The Bank of England forecasts are wildly off and the talk of the Emergency Budget from George Osborne is boogey man tactics in the extreme. Two former Chancellors and two former Conservative Party leaders have called it nonsense.

We are the fifth largest economy in the World and the second largest in the EU. Our GDP is two trillion pounds.

Over the last three years, we have been the fastest growing economy in the G7 and most globalised. 70% of our GDP comes from exports. Surprisingly I found that only 6% of UK businesses export to the EU, but every single business, even those that don’t trade with Europe, are hamstrung by EU bureaucracy making business more expensive and increasing the cost base.

Interestingly the FTSE is higher now than when Cameron called the Referendum even though the markets think we will leave.  The pound is also stronger to the dollar. Leaving can’t be that bad. Uncertainty is horrendous for markets. As soon as the decision is made, things will stabilise.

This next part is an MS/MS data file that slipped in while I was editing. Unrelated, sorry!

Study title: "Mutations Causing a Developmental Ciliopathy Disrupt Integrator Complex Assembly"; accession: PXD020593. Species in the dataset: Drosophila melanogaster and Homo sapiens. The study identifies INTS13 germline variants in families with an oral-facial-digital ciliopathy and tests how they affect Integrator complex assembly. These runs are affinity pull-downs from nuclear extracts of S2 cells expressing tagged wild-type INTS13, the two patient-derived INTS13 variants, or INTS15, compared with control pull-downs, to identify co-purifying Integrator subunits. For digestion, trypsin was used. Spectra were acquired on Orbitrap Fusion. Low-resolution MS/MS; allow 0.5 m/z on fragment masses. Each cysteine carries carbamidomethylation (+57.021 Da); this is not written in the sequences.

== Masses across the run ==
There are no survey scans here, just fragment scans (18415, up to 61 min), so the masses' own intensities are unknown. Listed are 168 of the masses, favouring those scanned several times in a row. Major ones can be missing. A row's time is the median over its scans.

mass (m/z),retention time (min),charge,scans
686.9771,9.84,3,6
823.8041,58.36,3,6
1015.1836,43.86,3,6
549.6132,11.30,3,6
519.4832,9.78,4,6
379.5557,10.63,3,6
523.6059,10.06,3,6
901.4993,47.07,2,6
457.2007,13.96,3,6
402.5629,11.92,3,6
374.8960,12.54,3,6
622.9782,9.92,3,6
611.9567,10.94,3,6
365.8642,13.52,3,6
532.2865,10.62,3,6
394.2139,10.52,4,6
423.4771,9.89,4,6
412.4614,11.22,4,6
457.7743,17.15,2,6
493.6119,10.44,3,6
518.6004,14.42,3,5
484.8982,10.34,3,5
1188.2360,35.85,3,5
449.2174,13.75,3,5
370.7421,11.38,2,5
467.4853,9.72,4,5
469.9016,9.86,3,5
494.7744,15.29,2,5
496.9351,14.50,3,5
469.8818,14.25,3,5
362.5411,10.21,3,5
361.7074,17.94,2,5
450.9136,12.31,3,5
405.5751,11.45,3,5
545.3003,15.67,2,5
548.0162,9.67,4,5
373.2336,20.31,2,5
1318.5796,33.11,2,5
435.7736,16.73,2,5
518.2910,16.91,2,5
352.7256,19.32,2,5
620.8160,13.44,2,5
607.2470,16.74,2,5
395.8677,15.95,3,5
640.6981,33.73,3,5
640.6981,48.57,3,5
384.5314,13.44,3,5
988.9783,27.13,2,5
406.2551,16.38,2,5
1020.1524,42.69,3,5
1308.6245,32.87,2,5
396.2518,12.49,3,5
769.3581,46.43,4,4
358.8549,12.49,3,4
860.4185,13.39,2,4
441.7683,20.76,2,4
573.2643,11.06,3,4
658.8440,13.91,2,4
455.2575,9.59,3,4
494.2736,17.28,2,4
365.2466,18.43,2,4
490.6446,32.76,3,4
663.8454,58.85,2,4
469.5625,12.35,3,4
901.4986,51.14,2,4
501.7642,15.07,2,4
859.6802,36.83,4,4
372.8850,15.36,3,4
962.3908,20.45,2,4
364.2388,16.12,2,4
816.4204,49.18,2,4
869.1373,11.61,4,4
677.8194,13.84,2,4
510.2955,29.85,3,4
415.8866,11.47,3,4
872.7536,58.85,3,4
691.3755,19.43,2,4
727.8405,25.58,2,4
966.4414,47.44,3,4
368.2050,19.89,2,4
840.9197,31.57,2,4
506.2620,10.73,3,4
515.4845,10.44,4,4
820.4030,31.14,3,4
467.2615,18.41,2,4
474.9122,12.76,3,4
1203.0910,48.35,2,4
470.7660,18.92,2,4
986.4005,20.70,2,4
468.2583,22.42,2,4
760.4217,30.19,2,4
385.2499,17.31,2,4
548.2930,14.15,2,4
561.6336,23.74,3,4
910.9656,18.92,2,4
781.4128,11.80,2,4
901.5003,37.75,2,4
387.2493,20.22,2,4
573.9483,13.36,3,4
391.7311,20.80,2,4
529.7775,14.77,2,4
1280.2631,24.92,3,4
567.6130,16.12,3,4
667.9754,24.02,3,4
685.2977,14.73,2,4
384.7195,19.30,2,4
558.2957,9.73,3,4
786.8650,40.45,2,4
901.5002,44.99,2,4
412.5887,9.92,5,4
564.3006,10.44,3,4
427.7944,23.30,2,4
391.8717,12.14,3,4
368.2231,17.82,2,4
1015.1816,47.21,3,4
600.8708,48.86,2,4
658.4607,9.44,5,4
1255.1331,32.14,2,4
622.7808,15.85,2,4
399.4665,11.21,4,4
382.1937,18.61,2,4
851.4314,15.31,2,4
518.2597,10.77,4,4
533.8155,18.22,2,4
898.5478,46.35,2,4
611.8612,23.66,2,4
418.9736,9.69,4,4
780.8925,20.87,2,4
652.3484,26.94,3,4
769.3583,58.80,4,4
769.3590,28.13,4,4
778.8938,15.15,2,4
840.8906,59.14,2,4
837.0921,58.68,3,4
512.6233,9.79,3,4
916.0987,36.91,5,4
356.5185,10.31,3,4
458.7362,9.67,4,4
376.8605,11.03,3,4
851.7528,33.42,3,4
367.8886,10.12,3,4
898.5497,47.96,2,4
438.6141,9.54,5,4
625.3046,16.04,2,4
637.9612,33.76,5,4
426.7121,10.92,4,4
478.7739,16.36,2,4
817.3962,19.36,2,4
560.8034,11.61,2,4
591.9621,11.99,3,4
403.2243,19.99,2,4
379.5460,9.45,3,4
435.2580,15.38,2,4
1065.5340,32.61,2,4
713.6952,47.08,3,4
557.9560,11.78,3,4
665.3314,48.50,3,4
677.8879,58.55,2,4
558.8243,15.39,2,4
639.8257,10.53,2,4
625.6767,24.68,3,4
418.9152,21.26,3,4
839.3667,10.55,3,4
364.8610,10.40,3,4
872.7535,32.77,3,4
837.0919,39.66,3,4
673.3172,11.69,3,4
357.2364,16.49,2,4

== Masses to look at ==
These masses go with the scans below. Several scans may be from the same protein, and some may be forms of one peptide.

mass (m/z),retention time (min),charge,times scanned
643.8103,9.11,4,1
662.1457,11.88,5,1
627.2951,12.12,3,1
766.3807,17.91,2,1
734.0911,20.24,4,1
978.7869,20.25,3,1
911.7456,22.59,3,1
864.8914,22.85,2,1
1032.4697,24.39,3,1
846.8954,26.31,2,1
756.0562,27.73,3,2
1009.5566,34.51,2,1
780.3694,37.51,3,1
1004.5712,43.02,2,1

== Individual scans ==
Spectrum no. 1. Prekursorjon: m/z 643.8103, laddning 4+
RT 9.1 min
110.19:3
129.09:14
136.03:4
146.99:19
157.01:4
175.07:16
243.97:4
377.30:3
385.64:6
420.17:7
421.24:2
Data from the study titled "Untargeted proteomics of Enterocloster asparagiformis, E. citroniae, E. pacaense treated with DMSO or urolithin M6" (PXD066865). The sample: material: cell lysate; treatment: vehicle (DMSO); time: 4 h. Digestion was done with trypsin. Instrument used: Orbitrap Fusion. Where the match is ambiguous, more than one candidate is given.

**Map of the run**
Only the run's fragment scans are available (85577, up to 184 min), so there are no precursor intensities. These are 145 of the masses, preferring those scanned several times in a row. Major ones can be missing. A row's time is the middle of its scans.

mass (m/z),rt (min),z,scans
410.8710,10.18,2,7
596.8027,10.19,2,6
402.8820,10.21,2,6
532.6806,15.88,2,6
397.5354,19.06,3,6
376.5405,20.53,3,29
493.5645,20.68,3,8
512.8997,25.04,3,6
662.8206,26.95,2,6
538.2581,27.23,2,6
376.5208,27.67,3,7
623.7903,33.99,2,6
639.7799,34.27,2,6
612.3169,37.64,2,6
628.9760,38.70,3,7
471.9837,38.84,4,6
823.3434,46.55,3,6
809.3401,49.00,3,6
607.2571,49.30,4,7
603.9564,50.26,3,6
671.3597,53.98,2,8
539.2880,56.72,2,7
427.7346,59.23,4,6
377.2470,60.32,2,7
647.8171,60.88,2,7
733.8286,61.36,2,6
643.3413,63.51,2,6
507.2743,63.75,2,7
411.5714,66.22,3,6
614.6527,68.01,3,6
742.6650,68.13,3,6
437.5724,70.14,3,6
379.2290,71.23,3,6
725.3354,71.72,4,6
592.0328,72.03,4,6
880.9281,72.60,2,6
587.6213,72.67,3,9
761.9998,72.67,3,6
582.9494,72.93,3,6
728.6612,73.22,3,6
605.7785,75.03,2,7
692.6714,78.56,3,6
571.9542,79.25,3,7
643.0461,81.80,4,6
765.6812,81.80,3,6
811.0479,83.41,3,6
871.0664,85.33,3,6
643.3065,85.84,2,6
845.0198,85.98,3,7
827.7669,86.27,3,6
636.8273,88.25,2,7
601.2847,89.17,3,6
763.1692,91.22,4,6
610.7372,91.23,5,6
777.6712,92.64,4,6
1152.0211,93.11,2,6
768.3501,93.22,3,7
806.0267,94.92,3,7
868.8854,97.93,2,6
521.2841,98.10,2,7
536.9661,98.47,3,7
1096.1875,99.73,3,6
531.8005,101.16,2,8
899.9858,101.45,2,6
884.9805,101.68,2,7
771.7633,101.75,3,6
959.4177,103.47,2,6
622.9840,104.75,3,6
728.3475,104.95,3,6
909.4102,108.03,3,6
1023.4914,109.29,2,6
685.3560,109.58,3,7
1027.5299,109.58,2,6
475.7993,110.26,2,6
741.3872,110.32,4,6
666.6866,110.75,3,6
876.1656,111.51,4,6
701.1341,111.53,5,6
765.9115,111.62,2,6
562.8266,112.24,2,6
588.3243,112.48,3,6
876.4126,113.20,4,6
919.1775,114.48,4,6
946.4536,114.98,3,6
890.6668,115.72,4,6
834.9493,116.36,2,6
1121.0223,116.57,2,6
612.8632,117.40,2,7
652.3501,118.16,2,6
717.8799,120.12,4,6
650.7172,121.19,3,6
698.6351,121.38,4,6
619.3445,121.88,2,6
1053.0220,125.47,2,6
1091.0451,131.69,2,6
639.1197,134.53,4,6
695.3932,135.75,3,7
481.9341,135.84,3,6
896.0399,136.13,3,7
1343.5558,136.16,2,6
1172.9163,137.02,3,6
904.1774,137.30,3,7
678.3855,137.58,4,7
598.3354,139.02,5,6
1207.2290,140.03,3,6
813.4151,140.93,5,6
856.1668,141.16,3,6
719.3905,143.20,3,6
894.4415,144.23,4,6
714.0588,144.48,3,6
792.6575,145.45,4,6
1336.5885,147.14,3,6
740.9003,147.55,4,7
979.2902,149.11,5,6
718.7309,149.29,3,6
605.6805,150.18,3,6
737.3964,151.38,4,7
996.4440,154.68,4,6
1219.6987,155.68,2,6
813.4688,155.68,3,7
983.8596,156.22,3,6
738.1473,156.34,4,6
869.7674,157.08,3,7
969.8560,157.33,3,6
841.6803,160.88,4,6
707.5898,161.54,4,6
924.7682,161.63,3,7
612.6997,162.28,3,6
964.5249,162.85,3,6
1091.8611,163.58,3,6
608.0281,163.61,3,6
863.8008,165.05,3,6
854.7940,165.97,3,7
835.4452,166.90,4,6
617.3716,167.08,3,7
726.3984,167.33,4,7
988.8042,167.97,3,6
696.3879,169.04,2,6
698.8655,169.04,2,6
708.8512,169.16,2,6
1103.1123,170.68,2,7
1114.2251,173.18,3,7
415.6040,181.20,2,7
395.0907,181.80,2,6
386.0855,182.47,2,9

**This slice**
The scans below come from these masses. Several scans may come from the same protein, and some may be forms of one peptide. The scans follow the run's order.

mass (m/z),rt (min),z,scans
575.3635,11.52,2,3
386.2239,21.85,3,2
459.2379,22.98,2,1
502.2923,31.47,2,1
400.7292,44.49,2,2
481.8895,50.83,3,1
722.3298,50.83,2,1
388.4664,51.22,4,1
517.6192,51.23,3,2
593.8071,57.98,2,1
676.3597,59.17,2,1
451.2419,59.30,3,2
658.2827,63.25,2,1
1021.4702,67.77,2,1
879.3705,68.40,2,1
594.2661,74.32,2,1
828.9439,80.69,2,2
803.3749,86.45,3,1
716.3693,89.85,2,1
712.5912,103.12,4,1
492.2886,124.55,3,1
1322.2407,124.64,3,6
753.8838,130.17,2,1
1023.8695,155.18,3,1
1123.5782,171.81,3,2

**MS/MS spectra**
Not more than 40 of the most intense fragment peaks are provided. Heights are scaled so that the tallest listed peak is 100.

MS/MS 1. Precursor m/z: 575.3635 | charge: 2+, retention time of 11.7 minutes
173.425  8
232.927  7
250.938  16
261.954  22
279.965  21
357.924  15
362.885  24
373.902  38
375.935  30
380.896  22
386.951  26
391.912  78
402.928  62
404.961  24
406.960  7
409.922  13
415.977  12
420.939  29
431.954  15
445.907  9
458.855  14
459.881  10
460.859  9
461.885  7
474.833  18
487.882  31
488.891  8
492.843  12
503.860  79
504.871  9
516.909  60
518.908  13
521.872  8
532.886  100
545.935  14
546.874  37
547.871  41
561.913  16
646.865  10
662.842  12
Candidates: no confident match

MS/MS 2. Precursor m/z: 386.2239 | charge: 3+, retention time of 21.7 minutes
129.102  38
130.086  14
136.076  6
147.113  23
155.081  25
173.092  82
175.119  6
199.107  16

Trade 

Even though the Government won’t tell us this, we trade more with countries outside the EU than with those in it.  In fact we trade more outside the EU than any other member state. Only 45% of our exports are to Europe (and this is due to fall further) and in the event of us leaving, they are hardly going to erect barriers to trade since we buy more from the EU than we sell. It would be sheer madness. 

Currently we are not allowed to negotiate our own trade deals with non-EU countries as the EU has our seat at the table at the World Trade Organisation. And the EU’s record on brokering trade deals is shocking to say the least . Leaving means we can negotiate deals with Commonwealth countries, the US, China, Japan and India. And, of course, the EU itself.

Even if we leave the EU, we will still have access to the single market thanks to regulations which are already in place. Many other countries outside the EU benefit from this already such as Norway, Iceland, Lichenstein and Sweden.  And from 1st January 2018, financial institutions outside the EU can provide cross border services into the EU. So we will not lose anything by leaving.